I work downtown Minneapolis, and often pass “The Lumber Exchange” building. My dad often took me there when I was young to buy building products – it truly was “the lumber exchange”. Now it houses offices and restaurants.
Nursing Home Staff
Most of the nursing staff were caring, loving and dedicated. I remember one nurse, a gentleman from the West Indies. He hovered around each of the residents under his care. My sister described him as a bird flitting from patient to patient, keeping an eye on each one.
Another of the day nurses was so kind and caring; she said she cried every time one of her patients died. I believe her; she was so invested in their care.
The head nurse on the floor and I were in frequent contact. She walked me through procedures, any difficulties with my dad, such as accidental injuries to his fragile skin or difficulty in moving him.
We talked about the shortage of nursing assistants, and the lack of budget for training. She urged me to tell the world their story – and to appeal for more funding and resources for seniors.
CALL TO ACTION: Ask your legislators to support funding for dementia research. Support your communities in establishing housing and resources for the elderly. If you are a baby-boomer like me, we will eventually need care. There are a lot of us Boomers, communities need to be prepared.
There was one frustrating event; both pairs of Dad’s eye glasses were lost right after he moved in. I spoke with the administration staff several times. Eventually they helped pay for a new pair, which we marked with his name right away.
(This inspired me to get Lasik eye surgery, as I had very poor eyesite, and feared being blind as a bat in a nursing home someday.)
Senior care homes often try to provide sensory experiences for their residents. They will give women baby dolls to “mother”. Boards are provided with locks and latches for people to fiddle with, along with “safe” tools or materials. These items offer a sensory experience. Books with colorful pictures are on hand.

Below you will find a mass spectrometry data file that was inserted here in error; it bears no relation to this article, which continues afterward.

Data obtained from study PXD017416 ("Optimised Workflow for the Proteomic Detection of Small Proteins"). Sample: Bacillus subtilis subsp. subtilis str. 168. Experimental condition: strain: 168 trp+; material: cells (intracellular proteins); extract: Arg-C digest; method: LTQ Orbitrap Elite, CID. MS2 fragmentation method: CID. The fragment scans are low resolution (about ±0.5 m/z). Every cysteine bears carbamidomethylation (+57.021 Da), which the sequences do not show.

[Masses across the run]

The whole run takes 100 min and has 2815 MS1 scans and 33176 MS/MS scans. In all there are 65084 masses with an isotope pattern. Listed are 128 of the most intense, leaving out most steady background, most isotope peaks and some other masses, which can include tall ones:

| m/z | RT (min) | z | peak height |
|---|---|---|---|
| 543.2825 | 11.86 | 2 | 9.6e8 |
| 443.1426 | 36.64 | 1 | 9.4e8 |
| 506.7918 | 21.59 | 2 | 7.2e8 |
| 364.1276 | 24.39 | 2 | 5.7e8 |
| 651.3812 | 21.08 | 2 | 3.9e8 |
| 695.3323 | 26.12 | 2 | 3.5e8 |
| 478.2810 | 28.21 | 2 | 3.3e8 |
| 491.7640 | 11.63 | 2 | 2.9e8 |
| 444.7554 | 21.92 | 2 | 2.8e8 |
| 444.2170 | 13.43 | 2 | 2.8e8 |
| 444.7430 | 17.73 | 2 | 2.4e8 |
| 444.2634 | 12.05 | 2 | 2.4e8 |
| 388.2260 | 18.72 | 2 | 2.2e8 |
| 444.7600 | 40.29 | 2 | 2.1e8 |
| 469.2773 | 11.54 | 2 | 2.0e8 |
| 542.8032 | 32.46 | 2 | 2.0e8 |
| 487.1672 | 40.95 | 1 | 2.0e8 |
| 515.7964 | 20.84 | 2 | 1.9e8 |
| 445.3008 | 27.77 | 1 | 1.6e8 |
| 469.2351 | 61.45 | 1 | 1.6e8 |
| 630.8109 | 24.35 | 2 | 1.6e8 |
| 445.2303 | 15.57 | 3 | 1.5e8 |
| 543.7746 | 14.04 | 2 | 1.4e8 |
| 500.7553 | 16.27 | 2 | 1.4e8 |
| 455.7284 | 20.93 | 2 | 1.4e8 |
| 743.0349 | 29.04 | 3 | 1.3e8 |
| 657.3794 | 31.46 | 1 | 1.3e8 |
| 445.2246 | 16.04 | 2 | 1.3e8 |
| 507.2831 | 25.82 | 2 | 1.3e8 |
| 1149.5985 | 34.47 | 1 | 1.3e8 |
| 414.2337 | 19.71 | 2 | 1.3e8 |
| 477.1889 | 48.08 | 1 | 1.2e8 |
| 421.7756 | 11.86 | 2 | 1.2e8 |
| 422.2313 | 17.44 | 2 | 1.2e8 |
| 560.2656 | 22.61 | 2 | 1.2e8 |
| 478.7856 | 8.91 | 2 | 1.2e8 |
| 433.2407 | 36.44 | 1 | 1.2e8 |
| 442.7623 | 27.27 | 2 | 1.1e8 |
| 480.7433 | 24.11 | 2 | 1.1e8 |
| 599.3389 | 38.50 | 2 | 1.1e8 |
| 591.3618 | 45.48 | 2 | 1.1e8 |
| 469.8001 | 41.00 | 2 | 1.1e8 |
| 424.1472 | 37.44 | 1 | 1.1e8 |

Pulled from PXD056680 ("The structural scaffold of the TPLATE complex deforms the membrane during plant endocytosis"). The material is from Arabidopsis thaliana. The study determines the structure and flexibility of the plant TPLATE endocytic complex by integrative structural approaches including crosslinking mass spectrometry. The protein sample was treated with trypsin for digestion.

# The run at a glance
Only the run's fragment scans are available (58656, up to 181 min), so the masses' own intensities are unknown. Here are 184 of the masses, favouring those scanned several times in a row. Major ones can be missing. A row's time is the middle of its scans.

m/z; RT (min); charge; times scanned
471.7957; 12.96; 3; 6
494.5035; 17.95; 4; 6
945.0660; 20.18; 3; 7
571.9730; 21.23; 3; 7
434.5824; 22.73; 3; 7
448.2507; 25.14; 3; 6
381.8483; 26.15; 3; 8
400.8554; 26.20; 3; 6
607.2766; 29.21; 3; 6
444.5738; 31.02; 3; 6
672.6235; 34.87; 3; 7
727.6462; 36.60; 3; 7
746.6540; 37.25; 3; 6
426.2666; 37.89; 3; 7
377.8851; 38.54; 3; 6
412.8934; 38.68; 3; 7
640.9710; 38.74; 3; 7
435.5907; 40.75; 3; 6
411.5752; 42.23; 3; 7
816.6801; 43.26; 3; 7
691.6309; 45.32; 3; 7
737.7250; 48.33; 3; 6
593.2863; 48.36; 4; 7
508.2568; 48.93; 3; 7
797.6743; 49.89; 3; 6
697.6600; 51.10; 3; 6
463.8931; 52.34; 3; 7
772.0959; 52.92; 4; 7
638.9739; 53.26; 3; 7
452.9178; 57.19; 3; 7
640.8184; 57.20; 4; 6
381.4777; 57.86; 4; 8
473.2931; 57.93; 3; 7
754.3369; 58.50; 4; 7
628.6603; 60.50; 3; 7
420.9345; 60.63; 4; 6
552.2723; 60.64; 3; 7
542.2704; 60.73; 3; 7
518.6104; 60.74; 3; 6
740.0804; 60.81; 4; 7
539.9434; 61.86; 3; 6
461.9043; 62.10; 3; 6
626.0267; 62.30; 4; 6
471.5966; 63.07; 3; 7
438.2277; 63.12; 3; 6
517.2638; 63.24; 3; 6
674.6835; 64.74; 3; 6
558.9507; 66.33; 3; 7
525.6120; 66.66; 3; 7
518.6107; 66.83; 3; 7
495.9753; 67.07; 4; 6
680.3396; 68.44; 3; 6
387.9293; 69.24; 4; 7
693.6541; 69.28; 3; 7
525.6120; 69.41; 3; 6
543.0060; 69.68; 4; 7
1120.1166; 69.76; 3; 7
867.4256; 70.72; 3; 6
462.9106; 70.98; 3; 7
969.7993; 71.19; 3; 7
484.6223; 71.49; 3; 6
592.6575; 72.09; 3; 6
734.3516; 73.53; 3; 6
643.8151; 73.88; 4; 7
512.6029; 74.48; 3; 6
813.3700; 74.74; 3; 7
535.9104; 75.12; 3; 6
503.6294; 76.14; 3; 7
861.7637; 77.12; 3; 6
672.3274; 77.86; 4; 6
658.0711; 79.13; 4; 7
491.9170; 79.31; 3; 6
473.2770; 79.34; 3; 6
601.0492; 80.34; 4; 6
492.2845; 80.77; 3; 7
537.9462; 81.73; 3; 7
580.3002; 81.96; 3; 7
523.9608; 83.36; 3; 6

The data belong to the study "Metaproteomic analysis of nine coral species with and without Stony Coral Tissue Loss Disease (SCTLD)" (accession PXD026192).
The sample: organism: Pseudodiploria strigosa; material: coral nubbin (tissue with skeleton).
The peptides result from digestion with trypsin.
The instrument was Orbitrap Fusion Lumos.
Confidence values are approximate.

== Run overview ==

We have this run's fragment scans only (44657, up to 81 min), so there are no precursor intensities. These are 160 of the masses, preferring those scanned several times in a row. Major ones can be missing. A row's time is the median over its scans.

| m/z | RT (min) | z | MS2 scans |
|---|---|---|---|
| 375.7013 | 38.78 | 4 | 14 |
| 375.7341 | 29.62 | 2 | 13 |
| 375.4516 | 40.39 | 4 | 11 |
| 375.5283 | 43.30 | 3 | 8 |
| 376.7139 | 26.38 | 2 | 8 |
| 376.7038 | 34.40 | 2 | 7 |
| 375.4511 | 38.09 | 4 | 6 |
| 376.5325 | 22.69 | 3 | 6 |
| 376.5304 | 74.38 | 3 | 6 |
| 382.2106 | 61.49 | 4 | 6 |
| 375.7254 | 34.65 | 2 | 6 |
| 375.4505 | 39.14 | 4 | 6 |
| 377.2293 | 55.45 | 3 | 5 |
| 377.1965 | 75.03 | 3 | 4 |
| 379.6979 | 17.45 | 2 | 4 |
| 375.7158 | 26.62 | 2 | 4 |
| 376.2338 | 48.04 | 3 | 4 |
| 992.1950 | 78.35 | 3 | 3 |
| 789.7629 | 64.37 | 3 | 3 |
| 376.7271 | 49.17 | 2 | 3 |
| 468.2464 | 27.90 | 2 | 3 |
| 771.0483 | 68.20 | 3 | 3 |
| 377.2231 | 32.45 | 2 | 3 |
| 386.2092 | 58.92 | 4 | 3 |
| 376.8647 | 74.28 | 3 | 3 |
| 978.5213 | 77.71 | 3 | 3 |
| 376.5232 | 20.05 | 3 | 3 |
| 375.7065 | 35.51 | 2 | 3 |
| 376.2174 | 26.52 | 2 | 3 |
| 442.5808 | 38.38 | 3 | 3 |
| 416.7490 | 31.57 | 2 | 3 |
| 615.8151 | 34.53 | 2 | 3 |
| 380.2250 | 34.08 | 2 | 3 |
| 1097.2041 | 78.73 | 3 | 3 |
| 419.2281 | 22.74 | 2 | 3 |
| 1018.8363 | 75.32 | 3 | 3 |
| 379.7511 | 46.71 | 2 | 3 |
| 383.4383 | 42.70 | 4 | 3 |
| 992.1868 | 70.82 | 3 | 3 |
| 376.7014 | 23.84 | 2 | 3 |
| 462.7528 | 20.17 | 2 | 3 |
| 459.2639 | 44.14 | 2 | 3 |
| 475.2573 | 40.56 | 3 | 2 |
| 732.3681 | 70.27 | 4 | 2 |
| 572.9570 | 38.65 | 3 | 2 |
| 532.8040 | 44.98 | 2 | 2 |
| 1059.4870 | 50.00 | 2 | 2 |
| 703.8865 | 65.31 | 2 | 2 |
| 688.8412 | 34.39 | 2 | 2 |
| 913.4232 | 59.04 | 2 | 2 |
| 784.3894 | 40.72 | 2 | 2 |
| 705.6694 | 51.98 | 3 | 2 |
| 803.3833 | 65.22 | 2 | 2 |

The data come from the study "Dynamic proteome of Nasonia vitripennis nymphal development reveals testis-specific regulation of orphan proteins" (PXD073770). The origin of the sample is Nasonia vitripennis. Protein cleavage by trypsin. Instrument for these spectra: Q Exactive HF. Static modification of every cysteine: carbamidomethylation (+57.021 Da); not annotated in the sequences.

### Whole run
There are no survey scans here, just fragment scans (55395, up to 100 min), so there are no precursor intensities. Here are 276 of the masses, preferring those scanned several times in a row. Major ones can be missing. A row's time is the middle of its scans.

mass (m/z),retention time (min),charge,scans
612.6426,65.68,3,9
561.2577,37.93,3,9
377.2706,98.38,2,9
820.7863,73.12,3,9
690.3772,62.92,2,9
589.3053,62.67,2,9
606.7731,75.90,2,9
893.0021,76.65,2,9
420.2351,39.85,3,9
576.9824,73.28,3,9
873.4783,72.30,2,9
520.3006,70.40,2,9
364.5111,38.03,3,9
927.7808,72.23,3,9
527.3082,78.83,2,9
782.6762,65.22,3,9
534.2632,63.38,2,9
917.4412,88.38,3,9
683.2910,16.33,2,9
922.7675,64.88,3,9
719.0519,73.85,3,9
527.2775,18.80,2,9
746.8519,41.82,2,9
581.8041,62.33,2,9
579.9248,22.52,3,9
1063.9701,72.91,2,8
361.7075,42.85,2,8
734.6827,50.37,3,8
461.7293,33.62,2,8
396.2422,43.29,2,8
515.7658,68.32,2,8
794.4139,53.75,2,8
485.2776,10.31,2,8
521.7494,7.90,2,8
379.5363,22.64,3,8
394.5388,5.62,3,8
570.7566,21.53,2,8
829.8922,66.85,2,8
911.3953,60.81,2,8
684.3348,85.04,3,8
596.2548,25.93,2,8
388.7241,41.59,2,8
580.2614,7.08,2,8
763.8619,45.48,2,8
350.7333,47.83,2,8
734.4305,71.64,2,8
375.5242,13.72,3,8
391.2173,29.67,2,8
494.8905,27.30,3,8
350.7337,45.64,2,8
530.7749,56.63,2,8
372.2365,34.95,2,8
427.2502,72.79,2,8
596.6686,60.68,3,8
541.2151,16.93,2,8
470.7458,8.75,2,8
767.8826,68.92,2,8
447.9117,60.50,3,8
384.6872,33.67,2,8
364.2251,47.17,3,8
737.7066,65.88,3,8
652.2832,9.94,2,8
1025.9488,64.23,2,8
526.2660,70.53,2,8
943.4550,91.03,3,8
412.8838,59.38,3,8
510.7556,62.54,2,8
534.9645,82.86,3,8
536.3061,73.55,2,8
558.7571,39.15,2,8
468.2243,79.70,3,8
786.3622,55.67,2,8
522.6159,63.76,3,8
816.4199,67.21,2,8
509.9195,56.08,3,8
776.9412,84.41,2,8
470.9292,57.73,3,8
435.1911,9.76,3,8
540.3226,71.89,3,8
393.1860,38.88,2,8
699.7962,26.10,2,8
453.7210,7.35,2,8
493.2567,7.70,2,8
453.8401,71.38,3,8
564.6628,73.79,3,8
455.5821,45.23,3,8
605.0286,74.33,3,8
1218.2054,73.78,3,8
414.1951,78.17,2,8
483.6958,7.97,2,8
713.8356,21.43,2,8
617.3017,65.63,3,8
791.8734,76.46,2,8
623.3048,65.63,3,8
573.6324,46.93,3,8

My father always liked to read, so I thought I would buy him books of machinery and vehicles for Christmas. Unfortunately, he clearly saw through me; he took one look at those books those books and threw them – apparently, they were too childlike. Oops. Bad on my part to underestimate my dad.
Visiting with him could be a challenge, since he could barely communicate. There was a nice patio area at AJs with swings and flowers. I wheeled him out there one sunny day. He whispered a word; I listened closely.
I forgot to put on his outside hat. I had to run find it for him.
The best times were when another family member came along on visits. When I found my son, sisters or other family members at the nursing home, or my husband and I would go together, there would be someone else to converse with, while Dad listened. Time passed more quickly on those days.
Fourteen months at AJs are a blur of visits, holidays in the common room, care conferences, and watching him lapse into more silence, more muscle rigidity and even more blank stares. Shortly after arriving he lost the ability to walk, and eventually lost the ability to even feed himself.
More tears, more mourning, more grief.